Disposable City By Mario Alejandro ArizaBy Mario Alejandro Ariza


“When the waters come, please know you had kin who fought like hell to keep them from your door.”   The book’s “Dedication” reveals the author’s passion for fighting against climate change and why sea level rise will likely put Miami underwater by the end of this century. 


Journalist and author, Mario Alejandro Ariza, hosted the Environmental Issues Group Zoom book discussion on September 5, and highlighted concerns not commonly associated with climate change, such as health issues, financial impact, and Miami’s social inequality – the gap between rich and poor. 


Mario was prompted to write Disposable City when he was teaching English in the Hunan Province of China during the summer of 2015.  When he stepped outside, the smog was so thick that he couldn’t see the other side of the street. The smog lasted for days and he used an N-95 mask to breathe. He realized this was more than pollution – it was climate change. After moving back to Miami, he learned that developers, builders and realtors were treating Miami as if it were a patient suffering from a terminal disease. Miami’s fate matters little to investors who intend to pull out when the timing is right and the profits are the highest. 


As Los Angeles and San Francisco burn with wildfires, as Phoenix broils, as Jakarta sinks into the sea, human-driven climate change presents Miami with a grave threat – porous local geology means there is no stopping rising water.  The advancing Atlantic Ocean has Miami pinned against the protected and low-lying Everglades. Miami sprawls across a limestone plateau. You could build a sea wall to heaven and the rising water would still gurgle up from below the bottom.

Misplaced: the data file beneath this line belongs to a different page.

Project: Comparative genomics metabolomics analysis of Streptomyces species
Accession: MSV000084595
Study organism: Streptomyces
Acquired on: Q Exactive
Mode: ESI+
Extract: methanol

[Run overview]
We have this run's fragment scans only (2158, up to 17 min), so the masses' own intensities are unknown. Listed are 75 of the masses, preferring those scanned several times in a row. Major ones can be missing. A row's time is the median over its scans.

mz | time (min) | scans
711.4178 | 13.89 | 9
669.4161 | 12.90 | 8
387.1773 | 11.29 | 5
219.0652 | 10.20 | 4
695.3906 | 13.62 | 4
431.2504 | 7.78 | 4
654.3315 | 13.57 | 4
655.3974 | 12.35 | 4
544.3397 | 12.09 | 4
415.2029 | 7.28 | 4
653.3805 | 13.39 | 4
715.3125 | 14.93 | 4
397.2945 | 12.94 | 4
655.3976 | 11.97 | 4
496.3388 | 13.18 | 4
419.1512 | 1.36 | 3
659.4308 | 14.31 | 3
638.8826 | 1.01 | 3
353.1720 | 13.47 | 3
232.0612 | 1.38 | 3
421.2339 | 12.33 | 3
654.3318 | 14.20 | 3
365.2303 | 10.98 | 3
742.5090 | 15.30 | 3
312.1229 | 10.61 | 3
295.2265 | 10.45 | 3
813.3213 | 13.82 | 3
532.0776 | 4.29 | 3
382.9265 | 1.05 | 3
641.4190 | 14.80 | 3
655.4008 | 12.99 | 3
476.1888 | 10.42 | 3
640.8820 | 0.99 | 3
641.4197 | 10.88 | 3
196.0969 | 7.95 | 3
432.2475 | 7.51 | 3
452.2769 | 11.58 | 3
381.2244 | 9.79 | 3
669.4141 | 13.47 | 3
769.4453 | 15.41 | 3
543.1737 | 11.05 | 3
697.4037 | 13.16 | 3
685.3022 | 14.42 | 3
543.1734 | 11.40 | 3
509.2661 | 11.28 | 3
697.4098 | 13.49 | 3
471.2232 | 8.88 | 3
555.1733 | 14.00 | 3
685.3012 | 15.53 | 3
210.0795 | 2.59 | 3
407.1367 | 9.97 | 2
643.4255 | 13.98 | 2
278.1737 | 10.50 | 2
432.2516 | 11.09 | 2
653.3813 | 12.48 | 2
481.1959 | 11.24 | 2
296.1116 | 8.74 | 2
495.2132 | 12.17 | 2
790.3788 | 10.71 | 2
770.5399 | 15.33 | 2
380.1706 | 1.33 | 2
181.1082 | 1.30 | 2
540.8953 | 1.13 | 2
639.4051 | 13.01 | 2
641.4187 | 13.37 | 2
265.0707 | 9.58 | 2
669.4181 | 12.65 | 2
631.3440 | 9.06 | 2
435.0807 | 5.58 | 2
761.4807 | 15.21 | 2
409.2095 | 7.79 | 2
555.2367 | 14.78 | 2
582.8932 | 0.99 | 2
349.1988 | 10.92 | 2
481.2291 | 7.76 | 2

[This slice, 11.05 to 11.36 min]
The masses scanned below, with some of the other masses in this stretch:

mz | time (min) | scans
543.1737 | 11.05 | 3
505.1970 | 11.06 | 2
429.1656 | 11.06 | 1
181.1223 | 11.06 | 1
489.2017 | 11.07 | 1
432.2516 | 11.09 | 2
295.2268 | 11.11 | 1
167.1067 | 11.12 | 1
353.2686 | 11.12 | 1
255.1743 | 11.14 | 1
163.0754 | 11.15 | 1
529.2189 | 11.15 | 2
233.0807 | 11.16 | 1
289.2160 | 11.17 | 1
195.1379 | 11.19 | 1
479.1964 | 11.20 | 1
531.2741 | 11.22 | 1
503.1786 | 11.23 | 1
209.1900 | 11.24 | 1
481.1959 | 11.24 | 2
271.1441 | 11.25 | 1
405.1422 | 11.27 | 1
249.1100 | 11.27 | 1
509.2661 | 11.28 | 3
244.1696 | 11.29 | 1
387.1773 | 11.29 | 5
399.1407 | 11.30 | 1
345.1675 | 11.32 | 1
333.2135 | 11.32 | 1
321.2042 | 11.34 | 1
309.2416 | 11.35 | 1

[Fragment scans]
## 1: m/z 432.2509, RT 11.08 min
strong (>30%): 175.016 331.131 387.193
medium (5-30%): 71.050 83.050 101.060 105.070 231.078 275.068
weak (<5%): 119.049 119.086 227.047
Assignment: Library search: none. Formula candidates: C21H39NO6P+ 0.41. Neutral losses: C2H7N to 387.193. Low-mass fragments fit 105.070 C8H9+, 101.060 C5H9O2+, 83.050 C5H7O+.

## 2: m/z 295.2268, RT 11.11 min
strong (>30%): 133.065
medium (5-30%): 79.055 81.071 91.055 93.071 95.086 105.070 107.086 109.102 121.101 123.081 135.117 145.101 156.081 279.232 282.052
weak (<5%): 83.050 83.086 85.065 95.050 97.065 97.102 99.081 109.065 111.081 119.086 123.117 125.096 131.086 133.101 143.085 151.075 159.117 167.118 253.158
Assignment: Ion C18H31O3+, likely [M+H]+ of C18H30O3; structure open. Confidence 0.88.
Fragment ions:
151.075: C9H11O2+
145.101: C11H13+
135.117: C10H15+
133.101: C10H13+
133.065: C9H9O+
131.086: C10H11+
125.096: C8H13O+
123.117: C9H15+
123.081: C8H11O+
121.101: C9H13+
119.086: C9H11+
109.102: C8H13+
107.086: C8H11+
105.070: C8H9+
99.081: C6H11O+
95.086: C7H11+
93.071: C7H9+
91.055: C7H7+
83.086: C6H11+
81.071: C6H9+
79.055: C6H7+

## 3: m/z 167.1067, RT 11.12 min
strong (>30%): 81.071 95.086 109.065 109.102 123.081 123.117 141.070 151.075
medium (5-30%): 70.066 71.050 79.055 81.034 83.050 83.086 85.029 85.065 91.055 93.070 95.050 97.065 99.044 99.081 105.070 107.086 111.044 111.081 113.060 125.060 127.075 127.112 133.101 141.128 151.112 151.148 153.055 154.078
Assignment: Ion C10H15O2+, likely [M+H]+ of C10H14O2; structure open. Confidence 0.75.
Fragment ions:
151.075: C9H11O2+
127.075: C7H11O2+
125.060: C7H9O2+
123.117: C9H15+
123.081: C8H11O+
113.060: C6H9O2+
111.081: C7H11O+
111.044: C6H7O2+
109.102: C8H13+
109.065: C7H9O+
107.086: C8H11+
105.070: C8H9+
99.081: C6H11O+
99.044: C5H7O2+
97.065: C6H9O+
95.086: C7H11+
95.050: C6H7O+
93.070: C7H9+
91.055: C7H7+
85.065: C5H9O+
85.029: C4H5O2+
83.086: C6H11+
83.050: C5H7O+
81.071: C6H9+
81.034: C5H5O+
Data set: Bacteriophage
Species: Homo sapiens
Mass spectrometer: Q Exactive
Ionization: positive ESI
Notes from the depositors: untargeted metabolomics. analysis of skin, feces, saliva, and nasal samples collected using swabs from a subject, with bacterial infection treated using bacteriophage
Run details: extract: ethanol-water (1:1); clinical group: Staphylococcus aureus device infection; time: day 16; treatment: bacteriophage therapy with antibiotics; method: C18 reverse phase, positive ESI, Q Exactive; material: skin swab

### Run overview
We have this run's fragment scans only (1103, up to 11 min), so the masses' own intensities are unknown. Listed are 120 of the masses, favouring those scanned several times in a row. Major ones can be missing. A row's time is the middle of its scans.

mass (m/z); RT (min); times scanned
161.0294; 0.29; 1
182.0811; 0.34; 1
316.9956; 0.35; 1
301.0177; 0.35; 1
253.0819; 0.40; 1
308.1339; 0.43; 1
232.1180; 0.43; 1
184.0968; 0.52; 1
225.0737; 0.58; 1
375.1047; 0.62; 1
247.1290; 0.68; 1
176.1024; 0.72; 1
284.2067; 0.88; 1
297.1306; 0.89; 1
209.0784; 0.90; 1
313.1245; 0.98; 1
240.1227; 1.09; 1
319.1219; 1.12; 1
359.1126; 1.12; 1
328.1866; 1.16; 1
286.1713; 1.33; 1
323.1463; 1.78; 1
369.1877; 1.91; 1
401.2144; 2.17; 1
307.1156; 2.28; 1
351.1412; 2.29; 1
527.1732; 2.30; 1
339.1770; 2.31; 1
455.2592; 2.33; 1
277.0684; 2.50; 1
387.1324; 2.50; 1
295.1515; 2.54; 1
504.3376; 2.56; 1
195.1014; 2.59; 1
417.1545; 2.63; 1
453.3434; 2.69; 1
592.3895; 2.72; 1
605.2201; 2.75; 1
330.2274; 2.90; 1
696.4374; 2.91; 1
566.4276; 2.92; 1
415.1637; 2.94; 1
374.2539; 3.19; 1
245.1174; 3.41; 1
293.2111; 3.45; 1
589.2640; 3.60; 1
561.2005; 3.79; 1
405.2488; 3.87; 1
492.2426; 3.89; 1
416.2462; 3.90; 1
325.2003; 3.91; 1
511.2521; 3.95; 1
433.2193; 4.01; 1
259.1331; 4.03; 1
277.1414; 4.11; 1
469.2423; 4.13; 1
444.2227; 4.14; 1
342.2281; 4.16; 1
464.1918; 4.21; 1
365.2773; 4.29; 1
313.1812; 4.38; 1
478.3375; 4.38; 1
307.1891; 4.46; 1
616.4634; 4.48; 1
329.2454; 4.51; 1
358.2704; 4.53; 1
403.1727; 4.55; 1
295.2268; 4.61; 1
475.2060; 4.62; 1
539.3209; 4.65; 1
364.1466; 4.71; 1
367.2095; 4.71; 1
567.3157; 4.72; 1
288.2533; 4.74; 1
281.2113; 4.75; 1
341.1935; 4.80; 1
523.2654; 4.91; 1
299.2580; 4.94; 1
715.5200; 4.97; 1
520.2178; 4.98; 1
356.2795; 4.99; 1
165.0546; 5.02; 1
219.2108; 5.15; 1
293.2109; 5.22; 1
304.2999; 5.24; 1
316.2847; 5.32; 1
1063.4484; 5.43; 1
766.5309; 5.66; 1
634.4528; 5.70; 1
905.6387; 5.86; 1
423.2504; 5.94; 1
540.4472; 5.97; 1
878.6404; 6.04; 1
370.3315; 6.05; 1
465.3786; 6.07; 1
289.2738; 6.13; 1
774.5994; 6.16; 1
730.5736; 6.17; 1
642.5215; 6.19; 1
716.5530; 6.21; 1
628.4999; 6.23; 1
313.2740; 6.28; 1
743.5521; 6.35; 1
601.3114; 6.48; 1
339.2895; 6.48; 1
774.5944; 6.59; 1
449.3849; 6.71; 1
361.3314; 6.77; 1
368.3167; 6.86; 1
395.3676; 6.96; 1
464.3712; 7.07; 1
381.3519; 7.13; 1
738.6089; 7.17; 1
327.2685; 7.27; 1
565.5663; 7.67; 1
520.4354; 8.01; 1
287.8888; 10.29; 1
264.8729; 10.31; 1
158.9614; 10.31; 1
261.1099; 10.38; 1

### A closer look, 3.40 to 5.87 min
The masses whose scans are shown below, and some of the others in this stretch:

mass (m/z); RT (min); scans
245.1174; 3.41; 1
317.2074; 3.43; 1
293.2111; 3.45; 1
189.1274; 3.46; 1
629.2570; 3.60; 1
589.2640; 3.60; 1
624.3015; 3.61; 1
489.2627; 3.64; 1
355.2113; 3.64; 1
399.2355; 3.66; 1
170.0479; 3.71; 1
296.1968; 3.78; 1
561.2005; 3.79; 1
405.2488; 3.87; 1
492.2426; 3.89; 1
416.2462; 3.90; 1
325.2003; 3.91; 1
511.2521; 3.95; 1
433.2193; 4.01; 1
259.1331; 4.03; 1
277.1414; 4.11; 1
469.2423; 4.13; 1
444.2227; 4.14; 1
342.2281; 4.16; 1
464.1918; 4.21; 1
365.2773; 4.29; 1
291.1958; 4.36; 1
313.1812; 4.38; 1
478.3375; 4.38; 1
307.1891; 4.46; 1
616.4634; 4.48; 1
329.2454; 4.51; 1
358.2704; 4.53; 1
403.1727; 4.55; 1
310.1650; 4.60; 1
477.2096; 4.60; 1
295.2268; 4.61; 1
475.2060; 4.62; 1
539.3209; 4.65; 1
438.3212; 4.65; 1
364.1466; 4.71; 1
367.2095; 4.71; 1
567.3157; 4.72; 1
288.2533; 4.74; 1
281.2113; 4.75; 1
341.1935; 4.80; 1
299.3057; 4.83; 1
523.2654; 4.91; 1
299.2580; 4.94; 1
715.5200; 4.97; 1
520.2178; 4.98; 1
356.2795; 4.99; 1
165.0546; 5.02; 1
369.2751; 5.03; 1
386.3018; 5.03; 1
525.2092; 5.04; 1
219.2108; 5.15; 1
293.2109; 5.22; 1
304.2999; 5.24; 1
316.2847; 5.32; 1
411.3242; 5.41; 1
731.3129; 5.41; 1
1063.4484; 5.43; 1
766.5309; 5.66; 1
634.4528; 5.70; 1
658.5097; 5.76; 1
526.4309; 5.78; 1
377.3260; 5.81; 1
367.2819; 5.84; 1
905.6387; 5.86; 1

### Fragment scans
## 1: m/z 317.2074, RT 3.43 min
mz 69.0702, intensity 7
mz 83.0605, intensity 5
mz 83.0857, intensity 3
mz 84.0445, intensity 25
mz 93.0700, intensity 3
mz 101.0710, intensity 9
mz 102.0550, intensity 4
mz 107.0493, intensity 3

Decades have been wasted ignoring the warning signs, and every day wasted increases the probability that Miami cannot be saved from drowning. The only high ground, the Atlantic Coastal Ridge, has become contested territory. Historically, the white population coveted waterside living and moved minorities to places like Little Haiti and Liberty City, which are both on the ridge that now glimmers in the eyes of opportunistic developers.


The economic effects of the changing climate will hit hard even before the city drowns. The city of Miami has an extremely busy cargo air terminal and cruise ship terminal. There’s a thriving “real estate sector” that caters to international investors looking for luxury homes. Tourism is big business, which means the service sector is the main driver of the economy. Flood insurance is expected to become far more expensive. Increasing temperatures, stronger hurricanes and sky-rocketing insurance threaten all aspects of the local economy.


People are already feeling the negative effects of climate change, which include an increase in allergic diseases. Lower-income people, especially seniors, are more vulnerable to pulmonary issues and heart disease.


What can we as individuals do to protect our communities?  


         Educate yourself. Understand climate change generally and personally. Know how it will affect your pocketbook.

  • Understand that climate change not only means reducing carbon dioxide. It is directly connected to our social hierarchy.
  • Participate in community groups that work for the public benefit. Get involved so you can explain climate change to others. 
  • Reduce your carbon footprint, eat less meat, bike more and drive less, buy electric cars, recycle, go solar!

Mario Ariza grew up in Santo Domingo (the Dominican Republic) and Miami, where he currently lives. He is featured in Sinking Cities, a PBS documentary series that examines how coastal cities are dealing with the threat of climate change.